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Serving: United States

Tips for managing acres following prevented planting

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Beware of fallow corn in your fields from the previous season.

Many farmers are familiar with prevented planting — failing to plant an insured crop with the proper equipment in a timely manner — as part of their crop insurance coverage. Growers face unique challenges when managing prevented plant acres in the years after a crop isn’t planted.

“When soil is left barren, fungi called vesicular arbuscular mycorrhizae (VAM) decrease in number,” said Paul Yoder, Pioneer Field Agronomist. “This VAM helps crops take in phosphorus, zinc and copper, which corn needs throughout its life.”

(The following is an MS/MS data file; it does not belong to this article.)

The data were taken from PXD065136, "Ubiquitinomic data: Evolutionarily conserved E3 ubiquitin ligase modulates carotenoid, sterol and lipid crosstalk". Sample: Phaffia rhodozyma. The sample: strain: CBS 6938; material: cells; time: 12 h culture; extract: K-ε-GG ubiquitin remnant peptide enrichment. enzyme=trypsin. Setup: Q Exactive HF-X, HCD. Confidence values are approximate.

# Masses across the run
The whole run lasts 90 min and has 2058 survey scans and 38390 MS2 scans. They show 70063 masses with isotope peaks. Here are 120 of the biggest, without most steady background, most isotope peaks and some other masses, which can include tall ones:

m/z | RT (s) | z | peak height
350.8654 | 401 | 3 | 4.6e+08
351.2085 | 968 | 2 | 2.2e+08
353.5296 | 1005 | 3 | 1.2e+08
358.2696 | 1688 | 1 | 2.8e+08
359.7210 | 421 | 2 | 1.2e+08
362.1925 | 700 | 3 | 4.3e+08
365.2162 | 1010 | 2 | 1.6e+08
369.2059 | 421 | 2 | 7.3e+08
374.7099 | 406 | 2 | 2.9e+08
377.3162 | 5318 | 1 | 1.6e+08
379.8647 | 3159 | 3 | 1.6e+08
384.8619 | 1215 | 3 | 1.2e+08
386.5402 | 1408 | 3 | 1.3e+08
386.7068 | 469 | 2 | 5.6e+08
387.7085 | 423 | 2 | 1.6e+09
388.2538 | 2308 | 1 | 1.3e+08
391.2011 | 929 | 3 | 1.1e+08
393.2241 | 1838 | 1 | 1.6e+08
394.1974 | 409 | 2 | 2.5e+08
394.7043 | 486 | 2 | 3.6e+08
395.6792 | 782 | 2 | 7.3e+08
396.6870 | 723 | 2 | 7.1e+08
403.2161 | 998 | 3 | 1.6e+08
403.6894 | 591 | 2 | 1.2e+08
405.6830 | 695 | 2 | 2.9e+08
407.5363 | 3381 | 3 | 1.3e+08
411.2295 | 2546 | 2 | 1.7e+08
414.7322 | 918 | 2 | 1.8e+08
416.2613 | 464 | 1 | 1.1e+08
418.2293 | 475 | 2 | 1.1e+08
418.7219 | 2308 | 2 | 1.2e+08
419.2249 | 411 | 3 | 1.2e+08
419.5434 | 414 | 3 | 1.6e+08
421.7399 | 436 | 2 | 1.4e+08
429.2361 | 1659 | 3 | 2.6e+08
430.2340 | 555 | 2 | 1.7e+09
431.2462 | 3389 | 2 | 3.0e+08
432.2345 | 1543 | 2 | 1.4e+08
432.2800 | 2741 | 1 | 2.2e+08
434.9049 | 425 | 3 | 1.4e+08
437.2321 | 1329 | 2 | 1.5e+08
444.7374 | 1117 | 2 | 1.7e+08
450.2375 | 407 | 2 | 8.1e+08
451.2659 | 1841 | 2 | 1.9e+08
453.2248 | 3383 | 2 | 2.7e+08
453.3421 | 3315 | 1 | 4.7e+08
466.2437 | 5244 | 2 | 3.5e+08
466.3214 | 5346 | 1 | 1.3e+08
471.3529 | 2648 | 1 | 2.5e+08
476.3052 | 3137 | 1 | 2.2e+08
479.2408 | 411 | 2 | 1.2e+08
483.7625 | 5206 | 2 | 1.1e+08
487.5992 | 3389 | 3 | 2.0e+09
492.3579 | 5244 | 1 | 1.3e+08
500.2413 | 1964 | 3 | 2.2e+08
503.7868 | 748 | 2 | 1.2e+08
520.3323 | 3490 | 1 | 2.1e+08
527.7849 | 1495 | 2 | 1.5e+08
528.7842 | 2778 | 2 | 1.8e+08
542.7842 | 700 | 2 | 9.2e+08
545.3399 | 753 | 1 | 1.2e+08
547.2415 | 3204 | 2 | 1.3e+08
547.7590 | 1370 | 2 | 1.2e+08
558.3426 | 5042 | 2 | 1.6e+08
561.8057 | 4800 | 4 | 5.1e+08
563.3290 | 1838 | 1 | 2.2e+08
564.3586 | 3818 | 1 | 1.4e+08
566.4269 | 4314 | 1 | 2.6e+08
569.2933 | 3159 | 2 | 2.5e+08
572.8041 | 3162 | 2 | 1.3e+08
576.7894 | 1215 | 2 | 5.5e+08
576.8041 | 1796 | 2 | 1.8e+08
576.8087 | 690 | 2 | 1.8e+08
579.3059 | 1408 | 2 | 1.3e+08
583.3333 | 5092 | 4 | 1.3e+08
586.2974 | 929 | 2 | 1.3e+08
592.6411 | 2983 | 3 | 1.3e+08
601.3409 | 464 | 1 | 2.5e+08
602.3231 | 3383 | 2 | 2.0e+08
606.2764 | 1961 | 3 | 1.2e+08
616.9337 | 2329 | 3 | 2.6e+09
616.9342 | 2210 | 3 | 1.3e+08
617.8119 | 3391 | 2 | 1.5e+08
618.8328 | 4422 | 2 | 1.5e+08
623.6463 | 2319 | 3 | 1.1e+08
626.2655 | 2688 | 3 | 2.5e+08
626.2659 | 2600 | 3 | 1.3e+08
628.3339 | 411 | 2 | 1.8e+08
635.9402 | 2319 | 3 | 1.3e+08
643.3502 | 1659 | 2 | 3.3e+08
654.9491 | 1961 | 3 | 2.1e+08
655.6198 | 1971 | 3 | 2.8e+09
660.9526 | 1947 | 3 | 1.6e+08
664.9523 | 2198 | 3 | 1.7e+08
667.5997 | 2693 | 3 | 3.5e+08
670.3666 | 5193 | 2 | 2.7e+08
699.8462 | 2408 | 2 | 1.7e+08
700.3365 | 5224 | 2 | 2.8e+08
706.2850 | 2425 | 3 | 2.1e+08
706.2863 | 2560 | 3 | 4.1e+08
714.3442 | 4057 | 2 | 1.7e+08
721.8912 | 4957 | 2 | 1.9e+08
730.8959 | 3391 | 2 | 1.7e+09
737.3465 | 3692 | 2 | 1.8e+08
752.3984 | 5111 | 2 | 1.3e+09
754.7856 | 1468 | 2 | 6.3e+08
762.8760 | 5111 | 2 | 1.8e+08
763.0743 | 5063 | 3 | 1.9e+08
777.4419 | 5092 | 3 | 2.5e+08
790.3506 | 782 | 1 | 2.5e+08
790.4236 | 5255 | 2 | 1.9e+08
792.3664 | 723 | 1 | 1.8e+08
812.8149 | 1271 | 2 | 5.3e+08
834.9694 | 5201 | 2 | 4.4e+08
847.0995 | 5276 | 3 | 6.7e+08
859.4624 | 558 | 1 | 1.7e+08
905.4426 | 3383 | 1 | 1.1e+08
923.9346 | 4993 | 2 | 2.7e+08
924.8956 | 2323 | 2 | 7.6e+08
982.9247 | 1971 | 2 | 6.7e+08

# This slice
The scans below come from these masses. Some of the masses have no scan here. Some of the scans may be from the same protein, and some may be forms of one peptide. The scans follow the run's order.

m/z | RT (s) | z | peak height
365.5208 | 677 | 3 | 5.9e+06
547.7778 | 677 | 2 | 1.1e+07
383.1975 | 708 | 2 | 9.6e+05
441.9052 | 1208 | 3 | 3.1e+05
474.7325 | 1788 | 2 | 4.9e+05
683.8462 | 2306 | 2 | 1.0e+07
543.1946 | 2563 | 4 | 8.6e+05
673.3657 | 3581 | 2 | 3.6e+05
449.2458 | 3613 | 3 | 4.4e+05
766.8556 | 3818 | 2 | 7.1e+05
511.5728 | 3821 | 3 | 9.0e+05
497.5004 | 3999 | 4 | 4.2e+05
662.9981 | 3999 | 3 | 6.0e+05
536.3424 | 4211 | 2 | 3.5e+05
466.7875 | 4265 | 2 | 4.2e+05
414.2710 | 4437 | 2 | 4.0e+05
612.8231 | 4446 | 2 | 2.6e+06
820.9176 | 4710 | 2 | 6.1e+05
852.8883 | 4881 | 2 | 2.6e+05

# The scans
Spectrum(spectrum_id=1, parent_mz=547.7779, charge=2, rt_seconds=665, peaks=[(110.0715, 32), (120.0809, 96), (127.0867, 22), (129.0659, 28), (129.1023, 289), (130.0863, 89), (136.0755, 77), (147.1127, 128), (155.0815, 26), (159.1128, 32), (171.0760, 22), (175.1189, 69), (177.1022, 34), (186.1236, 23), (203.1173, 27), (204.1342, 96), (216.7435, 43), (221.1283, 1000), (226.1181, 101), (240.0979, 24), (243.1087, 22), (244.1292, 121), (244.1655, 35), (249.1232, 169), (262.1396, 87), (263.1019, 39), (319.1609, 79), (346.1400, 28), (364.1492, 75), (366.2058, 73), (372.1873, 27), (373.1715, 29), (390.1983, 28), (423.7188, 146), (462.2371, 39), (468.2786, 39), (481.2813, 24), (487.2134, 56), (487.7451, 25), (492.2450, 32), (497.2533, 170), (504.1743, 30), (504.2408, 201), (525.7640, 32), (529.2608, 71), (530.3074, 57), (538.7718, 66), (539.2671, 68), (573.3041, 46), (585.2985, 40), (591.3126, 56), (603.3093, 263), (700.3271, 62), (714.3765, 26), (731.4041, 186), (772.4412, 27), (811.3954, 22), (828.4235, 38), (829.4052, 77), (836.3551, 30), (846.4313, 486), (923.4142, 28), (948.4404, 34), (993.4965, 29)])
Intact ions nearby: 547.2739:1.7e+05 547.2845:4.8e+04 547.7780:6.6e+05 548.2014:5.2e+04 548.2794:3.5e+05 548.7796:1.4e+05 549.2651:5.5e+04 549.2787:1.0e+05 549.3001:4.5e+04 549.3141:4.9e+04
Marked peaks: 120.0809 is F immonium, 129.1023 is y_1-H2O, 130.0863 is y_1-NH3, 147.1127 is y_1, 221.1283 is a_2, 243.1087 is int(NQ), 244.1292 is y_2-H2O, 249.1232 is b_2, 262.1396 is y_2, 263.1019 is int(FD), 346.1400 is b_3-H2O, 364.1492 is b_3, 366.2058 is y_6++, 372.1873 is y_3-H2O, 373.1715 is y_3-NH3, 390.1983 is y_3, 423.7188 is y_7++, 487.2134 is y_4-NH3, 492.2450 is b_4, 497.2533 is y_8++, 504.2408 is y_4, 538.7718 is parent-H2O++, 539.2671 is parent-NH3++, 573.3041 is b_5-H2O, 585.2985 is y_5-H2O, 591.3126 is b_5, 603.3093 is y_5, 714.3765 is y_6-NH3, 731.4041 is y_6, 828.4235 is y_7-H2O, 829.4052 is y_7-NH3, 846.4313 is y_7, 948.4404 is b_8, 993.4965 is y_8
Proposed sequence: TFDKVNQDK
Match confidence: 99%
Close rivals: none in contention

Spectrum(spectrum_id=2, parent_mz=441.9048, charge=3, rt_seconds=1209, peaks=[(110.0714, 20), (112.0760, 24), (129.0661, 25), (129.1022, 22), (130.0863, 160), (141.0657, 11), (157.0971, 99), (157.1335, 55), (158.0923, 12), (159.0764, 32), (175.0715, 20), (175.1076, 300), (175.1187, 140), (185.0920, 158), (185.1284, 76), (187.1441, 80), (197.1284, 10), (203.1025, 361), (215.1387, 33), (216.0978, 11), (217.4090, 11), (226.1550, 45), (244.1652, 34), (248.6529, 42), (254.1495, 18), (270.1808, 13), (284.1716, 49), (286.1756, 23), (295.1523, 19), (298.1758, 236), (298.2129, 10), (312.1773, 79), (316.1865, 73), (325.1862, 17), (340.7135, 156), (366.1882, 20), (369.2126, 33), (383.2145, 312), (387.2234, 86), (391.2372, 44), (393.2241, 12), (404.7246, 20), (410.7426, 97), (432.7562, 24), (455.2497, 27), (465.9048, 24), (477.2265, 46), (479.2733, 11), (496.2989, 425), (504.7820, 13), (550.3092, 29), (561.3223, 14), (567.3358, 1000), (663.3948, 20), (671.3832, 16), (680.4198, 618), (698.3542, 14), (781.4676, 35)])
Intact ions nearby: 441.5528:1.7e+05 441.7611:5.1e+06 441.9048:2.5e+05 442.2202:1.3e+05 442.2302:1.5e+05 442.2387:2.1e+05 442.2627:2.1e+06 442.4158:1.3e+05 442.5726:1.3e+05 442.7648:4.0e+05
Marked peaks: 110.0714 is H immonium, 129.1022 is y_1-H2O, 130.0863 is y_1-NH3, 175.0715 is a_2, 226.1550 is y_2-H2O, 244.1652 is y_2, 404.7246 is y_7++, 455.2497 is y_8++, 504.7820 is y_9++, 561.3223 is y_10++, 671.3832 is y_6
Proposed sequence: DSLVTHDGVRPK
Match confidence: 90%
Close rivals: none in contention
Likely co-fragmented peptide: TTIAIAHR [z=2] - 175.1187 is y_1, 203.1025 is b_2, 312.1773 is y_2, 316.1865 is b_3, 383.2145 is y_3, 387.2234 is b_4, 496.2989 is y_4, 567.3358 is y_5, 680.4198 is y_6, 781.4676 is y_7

Fallow corn is a concern for farmers when no crop was grown the previous season. Fallow syndrome is associated with a reduction in VAM in the soil and often results in reduced early-season growth and lower yields.

“Based on Pioneer research, planting soybeans the year after a field is left barren may be the best course of action,” Yoder said. “Corn may be able to be planted into a clean field, but it risks fallow syndrome.”

Residual pre-plant or pre-emergence herbicides should be included in weed management plans for seasons following prevent plant acres.

Timely in-season applications of herbicides with effective modes of action and layered residual activity will help prevent yield loss from late-season weed competition in those fields.

Source: Corteva Agriscience/Pioneer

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